The Revolutionary Governing Council went further in its support of psychoanalysis than the previous Liberal government, and the first Psychoanalytic Department in the world was established at the Faculty of Medicine of the University of Budapest, under the leadership of Ferenczi, despite the faculty’s protest. Academic autonomy was abolished by the Hungarian Soviet Republic. At that time (and for a long time to come) there were no psychoanalytic departments in any other universities in any other country, and psychoanalysis itself was on the periphery of academic life. Psychoanalysts were also appointed to the Clinic of Neurology and Mental Disorders, headed by Ernő Moravcsik, while several professors and assistant professors were removed from academic positions. Several members of the Hungarian Psychoanalytical Association were appointed to political decision-making positions. Psychologist Jenő Varga became the people’s commissar for Social Production (later he became one of the leading economists in the Soviet Union), Sándor Varjas headed the scientific propaganda department of the people’s commissariat for public education, and Sándor Radó worked in the Department of People’s Commissariat for Public Education. At this time Freud raised the idea that Budapest could be the “new capital” of psychoanalysis.

The Hungarian Soviet Republic also took up the cause of child study. As early as 1918, László Nagy proposed the introduction of “child study subjects” (experimental pedagogy, developmental psychology, criminal pedagogy) at universities. Soon during the Soviet Republic, child study was promoted, and László Nagy was appointed to the People’s Commissariat for Public Education to carry out plans to restructure education.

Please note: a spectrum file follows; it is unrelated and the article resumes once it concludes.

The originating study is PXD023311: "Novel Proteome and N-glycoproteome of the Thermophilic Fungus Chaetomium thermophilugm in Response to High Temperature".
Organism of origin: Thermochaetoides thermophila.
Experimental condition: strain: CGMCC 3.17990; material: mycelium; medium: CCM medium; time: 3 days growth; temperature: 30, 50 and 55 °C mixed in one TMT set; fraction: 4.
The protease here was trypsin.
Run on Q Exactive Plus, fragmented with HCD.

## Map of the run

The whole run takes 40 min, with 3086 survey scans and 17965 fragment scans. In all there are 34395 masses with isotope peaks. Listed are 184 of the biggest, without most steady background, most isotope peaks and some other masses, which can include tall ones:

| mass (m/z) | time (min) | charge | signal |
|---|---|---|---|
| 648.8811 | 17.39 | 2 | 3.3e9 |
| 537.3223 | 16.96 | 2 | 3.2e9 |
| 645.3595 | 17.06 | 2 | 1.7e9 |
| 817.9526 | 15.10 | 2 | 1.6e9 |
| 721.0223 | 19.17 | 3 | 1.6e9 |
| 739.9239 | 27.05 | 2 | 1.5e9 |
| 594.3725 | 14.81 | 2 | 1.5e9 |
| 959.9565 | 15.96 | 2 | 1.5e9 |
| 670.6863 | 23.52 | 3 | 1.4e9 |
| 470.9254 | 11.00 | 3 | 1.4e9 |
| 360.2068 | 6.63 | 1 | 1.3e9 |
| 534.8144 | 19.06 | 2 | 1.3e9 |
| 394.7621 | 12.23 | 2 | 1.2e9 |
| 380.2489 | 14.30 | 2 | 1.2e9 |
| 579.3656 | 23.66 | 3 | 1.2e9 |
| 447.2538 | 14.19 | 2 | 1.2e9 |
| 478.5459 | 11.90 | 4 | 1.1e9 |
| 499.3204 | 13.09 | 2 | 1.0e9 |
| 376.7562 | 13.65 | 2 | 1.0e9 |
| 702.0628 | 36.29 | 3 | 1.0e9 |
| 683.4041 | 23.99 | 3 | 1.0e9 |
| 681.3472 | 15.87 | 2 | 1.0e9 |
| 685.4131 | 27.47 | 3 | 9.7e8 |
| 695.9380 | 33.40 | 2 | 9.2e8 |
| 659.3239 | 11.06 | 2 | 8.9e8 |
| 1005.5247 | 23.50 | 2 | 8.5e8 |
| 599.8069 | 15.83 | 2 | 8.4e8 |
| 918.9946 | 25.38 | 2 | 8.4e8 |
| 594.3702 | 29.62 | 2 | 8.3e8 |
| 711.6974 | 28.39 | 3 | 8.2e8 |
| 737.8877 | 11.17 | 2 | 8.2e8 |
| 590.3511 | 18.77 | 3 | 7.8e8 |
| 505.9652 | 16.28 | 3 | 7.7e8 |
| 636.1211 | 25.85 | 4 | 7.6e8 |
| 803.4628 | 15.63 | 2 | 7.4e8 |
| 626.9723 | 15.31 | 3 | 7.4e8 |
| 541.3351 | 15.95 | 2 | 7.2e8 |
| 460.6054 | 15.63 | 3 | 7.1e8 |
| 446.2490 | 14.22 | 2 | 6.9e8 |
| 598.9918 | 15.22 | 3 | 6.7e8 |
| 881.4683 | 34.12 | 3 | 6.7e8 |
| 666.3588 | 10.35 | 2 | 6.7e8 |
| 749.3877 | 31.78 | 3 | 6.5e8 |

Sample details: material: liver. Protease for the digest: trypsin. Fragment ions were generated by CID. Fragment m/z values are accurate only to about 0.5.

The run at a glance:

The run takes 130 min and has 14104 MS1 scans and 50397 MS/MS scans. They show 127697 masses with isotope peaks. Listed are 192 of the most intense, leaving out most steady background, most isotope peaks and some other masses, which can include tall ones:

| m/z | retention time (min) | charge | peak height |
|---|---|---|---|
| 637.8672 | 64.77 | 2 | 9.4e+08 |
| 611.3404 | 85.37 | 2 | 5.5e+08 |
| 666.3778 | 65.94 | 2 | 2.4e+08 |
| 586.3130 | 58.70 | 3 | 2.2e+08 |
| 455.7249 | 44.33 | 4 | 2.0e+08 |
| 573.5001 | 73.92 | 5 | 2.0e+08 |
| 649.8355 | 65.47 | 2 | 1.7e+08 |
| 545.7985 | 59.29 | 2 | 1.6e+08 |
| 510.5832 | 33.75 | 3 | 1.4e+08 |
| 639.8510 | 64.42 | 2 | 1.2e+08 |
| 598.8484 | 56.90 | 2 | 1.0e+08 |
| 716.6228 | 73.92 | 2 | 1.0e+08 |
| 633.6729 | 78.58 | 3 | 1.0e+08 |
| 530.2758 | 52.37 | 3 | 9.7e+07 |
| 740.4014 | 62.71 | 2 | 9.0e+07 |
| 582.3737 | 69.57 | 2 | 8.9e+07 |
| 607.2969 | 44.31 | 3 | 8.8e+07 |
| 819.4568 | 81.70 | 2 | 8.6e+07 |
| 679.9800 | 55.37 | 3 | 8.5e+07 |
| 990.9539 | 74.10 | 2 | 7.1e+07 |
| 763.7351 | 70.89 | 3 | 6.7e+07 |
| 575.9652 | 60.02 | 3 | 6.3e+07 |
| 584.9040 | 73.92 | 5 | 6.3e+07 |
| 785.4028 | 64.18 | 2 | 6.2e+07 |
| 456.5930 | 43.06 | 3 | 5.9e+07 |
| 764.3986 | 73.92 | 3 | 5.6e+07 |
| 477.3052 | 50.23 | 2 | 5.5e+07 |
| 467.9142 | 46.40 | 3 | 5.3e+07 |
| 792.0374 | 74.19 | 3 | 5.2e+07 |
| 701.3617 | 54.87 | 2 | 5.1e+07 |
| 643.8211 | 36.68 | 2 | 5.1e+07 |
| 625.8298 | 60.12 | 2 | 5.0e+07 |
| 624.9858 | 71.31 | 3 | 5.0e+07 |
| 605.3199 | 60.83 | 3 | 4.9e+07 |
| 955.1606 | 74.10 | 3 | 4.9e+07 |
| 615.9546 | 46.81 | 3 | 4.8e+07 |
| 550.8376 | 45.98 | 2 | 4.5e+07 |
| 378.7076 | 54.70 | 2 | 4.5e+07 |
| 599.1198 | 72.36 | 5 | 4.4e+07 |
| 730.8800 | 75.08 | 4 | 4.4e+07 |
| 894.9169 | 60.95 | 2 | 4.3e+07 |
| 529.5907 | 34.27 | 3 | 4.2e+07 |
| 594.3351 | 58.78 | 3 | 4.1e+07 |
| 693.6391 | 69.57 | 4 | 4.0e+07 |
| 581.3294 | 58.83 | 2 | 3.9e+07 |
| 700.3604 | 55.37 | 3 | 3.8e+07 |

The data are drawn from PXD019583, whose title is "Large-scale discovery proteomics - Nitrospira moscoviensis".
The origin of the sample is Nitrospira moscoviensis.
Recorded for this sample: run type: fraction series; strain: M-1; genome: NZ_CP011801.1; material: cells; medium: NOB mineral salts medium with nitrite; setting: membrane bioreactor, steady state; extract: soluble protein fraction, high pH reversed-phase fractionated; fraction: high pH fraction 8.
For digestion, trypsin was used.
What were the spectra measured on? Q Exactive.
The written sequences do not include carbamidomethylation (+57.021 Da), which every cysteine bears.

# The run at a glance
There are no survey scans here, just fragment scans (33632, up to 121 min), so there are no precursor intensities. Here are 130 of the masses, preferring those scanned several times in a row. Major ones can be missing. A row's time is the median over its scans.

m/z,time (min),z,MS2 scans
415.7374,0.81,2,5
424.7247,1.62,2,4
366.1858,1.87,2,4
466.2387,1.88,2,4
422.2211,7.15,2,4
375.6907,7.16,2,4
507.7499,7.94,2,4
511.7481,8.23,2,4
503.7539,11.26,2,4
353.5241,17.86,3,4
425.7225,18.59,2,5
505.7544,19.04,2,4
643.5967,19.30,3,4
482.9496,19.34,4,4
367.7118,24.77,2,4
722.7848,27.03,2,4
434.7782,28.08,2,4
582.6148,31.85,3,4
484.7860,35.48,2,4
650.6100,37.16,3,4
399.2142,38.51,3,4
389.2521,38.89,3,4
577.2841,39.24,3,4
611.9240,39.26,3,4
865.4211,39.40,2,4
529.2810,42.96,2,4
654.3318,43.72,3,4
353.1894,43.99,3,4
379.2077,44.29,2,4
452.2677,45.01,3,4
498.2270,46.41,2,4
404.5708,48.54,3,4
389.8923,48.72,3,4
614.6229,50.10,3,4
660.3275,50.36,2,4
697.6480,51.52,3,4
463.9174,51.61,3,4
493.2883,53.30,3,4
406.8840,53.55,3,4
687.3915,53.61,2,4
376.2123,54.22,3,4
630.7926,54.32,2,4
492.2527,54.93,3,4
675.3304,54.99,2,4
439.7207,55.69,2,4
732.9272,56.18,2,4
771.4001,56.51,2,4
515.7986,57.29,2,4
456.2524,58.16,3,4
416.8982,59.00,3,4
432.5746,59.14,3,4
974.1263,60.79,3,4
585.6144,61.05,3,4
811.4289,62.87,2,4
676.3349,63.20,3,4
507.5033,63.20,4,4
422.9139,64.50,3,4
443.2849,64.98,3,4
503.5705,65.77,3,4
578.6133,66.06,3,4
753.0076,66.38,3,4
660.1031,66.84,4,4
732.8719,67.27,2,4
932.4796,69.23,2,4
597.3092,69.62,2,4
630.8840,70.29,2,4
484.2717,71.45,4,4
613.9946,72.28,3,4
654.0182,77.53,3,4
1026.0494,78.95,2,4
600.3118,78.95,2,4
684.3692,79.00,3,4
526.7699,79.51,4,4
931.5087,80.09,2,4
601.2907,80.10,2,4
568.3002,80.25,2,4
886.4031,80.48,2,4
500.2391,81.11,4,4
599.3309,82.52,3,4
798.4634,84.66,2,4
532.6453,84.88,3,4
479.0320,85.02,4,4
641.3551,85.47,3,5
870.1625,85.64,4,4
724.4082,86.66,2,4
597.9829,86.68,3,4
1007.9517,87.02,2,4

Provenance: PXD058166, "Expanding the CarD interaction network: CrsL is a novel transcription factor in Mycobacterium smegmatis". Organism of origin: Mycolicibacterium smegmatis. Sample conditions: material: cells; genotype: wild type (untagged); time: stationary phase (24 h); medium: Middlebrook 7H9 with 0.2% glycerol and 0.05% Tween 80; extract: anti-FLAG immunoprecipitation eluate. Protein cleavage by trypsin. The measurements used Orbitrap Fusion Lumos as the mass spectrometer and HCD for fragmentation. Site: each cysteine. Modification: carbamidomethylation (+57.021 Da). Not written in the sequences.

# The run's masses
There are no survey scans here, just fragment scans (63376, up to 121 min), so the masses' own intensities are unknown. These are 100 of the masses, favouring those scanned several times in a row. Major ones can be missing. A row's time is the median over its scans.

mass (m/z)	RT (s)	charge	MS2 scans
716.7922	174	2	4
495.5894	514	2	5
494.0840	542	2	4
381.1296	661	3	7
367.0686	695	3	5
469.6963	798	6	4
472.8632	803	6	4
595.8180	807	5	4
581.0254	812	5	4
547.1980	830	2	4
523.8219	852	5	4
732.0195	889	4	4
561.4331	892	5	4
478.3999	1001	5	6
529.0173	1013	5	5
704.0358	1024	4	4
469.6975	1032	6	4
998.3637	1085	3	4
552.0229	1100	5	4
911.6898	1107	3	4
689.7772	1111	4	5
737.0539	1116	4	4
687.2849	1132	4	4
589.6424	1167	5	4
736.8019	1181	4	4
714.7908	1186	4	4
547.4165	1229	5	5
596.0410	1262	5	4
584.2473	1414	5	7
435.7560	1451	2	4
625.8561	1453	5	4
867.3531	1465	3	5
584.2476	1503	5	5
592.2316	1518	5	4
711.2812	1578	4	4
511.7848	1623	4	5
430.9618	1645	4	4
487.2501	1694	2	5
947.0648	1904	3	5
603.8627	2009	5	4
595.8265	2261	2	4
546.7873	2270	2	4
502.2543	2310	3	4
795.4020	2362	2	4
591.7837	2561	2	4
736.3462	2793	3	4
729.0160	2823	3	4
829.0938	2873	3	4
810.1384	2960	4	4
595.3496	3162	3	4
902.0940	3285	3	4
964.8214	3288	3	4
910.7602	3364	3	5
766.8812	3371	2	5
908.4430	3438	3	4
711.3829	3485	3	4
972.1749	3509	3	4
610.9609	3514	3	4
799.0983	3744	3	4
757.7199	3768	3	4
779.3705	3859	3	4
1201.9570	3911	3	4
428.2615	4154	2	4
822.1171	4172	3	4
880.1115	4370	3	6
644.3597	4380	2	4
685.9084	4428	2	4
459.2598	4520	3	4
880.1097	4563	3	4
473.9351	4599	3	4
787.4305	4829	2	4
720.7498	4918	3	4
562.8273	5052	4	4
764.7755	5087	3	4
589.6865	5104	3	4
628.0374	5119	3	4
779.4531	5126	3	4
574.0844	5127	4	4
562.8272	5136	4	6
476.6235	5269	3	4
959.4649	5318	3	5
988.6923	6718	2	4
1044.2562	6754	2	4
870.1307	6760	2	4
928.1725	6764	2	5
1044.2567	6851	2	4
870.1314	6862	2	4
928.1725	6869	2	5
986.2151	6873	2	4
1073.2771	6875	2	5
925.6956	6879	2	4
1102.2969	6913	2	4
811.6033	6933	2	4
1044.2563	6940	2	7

The Revolutionary Governing Council took innovative measures to transform the whole healthcare system. The pillar of this was the nationalization of healthcare institutions (hospitals, clinics, sanatoriums) and private medical practices. Most of the nuns working as nurses were dismissed, while workers were given free hospital care, and everyone was given access to state psychiatric care. Doctors who resisted the revolutionary measures were suspended from their jobs. Psychoanalytic therapy was elevated to state status – Ferenczi was also given the task of setting up a psychoanalytic clinic in an expropriated clinic.


After 133 days of rule and days of the “red terror”, the Hungarian Soviet Republic fell on 1 August 1919. The situation culminated in the loss of the war, the dissolution of the Monarchy, the Romanian occupation of large parts of the country, and ultimately, in the Treaty of Trianon by which Hungary lost two-thirds of its former territory and two-thirds of its inhabitants. In the period between March 1, 1920, and October 15, 1944, Hungary had the conservative–authoritarian regent, Miklós Horthy as its leader. In the early 1920s, a deep economic and social crisis ensued. The flare-up of antisemitism capitalized on the fact that many of the leaders of the Hungarian Soviet Republic, including psychoanalysts, were of Jewish origin. In fact, the vast majority of Jews in trade and industry were the victims of the Hungarian Soviet Republic. Psychoanalysis became politically stigmatized. In the early 1920s, many of the representatives of psychoanalysis (Géza Révész, Mihály Bálint, Alice Bálint, Alexander Franz) emigrated to the West, either temporarily or permanently. The psychoanalytic chair of Sándor Ferenczi (which existed only formally) was closed, and he was expelled from the University and the Royal Medical Association of Budapest. László Nagy, the leader of the child study movement, had to retire. In the early twenties, both were forced to defend themselves from charges of supporting communism.